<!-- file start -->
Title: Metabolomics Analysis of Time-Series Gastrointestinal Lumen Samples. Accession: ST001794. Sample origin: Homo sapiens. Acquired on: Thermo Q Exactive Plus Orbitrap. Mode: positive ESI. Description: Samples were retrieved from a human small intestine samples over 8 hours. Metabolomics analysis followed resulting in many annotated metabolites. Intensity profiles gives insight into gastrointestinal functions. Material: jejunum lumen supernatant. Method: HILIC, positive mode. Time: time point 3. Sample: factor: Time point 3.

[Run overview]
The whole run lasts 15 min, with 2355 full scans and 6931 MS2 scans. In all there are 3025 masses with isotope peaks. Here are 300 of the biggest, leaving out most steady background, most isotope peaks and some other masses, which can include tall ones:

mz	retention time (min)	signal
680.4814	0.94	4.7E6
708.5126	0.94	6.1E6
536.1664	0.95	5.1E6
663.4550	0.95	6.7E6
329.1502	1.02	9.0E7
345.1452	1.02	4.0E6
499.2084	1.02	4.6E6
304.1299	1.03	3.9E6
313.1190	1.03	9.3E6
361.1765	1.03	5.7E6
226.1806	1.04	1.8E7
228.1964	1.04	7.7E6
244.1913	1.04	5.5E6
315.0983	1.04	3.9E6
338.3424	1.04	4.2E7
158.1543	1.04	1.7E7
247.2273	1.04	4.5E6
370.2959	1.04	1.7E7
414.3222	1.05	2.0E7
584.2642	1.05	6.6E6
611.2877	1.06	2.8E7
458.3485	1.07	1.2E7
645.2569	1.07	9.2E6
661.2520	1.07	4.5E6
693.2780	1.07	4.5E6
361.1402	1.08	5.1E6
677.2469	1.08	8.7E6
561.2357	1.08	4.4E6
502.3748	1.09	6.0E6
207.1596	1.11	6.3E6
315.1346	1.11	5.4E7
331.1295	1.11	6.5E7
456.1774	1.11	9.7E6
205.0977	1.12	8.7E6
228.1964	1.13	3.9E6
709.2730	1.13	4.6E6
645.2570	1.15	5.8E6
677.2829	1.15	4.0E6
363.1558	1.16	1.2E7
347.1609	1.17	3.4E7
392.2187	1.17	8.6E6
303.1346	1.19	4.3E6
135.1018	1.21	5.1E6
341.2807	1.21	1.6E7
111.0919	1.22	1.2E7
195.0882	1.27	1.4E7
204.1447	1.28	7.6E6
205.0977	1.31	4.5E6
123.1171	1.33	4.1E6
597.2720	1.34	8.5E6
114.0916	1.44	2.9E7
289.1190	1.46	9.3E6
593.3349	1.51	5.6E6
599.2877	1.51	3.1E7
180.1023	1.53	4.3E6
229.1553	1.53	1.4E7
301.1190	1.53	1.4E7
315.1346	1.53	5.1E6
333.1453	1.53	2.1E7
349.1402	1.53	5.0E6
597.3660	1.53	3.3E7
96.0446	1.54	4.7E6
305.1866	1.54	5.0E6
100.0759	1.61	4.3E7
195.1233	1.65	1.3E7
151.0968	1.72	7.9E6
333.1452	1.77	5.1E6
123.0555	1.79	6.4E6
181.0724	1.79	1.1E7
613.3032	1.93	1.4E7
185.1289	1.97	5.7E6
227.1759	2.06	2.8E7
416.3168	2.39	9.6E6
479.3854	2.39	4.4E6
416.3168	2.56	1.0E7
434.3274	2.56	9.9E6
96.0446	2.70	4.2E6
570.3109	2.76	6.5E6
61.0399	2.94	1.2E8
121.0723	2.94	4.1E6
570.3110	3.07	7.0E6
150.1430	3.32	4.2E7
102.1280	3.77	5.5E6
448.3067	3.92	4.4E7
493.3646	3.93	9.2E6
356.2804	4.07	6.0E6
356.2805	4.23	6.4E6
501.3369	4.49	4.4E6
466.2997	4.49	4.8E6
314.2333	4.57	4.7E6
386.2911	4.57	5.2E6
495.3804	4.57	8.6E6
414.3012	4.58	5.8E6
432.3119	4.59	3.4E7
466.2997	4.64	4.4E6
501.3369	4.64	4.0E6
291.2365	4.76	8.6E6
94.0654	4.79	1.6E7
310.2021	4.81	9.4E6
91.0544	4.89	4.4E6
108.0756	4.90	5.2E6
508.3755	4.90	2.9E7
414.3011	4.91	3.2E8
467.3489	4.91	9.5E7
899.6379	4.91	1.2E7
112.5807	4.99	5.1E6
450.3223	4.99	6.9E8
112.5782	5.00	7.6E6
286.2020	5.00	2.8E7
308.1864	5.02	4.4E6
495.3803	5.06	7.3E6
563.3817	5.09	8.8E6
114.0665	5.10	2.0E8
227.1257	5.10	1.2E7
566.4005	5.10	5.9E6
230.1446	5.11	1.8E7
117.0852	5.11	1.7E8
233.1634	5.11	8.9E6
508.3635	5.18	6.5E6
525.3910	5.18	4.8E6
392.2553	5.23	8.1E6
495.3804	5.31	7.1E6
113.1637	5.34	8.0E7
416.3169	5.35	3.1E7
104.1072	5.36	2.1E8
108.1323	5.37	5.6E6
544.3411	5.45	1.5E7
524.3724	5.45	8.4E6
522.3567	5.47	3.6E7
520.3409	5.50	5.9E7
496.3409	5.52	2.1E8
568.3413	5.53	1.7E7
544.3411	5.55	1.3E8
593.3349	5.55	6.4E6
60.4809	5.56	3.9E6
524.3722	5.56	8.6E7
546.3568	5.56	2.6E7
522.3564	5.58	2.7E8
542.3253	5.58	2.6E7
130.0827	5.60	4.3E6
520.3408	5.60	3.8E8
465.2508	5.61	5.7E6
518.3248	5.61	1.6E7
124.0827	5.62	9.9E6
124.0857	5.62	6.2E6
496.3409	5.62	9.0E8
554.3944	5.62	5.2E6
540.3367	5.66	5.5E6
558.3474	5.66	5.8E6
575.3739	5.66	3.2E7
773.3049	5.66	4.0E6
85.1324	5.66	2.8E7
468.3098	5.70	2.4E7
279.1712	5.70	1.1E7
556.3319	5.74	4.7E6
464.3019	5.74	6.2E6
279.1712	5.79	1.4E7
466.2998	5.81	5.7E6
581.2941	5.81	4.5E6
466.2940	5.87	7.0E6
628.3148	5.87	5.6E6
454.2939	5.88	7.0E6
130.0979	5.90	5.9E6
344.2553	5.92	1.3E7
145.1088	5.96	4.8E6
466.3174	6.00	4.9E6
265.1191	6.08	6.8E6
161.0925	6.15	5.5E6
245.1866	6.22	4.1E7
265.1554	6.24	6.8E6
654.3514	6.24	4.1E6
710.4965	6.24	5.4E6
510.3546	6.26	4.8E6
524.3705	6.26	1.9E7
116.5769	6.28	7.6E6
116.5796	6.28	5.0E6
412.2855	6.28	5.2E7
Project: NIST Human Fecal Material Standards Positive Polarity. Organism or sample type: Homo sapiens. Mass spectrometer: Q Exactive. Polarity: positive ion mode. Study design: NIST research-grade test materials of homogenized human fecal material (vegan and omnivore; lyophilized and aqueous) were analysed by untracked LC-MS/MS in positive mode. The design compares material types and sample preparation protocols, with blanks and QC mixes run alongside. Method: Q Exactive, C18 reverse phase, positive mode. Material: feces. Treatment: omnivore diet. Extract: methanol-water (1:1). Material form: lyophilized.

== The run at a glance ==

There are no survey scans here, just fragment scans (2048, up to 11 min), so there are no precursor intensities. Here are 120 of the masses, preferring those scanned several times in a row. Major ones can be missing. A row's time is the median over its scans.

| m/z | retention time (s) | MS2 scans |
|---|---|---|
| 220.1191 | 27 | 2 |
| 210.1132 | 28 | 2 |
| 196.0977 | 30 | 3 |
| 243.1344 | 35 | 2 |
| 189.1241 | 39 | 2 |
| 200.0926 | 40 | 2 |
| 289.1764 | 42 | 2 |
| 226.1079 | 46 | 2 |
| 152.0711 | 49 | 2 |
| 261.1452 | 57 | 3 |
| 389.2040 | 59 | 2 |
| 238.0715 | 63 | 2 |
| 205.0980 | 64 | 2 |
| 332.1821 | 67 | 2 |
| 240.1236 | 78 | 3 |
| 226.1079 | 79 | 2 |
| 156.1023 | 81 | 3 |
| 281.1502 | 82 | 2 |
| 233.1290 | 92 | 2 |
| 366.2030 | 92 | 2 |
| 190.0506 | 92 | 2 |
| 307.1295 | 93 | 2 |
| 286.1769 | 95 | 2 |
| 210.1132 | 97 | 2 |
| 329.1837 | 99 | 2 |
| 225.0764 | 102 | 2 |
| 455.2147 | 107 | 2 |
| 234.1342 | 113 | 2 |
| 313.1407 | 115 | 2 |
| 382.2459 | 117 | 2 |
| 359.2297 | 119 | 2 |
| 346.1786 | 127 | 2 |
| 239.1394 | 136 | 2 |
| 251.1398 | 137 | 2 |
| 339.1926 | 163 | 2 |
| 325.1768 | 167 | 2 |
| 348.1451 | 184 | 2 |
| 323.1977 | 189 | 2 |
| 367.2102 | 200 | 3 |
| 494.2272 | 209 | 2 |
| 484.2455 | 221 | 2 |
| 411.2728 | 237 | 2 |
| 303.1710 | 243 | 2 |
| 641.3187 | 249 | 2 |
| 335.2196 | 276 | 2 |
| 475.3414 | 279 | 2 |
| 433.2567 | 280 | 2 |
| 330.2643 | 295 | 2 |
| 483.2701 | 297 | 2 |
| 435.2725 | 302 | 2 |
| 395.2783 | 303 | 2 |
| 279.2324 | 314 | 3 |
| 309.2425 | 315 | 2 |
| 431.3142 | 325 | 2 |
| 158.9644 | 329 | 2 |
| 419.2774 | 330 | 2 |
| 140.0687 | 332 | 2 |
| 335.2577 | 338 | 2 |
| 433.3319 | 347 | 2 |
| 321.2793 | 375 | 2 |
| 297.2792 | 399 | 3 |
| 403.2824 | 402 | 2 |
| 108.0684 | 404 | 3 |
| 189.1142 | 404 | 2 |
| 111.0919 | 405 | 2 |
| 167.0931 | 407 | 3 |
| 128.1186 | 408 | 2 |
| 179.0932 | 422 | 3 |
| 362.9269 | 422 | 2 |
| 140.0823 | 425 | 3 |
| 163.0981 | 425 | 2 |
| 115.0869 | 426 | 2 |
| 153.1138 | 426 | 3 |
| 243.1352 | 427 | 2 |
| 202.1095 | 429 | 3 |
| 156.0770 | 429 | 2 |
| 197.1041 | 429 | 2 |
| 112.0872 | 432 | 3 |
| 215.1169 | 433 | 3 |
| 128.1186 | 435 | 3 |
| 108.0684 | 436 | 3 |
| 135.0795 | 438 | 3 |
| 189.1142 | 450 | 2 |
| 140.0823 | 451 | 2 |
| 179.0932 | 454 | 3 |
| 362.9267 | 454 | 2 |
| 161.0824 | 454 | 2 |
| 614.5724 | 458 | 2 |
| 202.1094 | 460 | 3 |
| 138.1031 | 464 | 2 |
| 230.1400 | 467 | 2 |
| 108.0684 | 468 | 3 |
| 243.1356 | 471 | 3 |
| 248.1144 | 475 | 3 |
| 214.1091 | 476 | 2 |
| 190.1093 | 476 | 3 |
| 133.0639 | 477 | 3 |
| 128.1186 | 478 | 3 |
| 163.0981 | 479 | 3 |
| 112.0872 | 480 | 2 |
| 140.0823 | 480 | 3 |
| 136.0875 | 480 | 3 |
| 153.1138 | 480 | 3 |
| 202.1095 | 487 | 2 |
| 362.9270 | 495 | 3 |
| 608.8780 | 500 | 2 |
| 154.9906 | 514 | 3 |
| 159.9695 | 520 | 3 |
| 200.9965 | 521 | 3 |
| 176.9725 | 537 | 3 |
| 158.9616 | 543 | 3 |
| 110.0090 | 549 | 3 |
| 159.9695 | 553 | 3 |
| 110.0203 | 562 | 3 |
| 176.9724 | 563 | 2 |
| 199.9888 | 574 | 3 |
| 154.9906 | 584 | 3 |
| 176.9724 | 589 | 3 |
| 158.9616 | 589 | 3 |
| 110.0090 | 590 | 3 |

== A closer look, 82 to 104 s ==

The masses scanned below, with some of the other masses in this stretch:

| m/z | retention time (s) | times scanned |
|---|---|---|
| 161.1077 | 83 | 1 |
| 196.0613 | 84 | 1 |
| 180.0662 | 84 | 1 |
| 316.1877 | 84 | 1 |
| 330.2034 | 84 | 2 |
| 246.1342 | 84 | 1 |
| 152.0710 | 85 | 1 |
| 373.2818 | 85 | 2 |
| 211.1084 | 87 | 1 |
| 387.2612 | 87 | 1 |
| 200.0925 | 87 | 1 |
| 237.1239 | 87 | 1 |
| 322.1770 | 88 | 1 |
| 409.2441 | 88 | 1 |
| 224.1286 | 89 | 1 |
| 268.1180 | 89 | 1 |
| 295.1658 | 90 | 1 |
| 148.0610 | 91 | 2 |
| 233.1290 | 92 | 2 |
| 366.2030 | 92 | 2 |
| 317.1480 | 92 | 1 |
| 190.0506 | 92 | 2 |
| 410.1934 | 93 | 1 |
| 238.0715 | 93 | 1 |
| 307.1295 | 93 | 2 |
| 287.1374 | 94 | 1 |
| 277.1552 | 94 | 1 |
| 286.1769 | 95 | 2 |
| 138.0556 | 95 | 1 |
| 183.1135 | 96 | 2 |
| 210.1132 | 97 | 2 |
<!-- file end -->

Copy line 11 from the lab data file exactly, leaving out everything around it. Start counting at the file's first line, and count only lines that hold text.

499.2084	1.02	4.6E6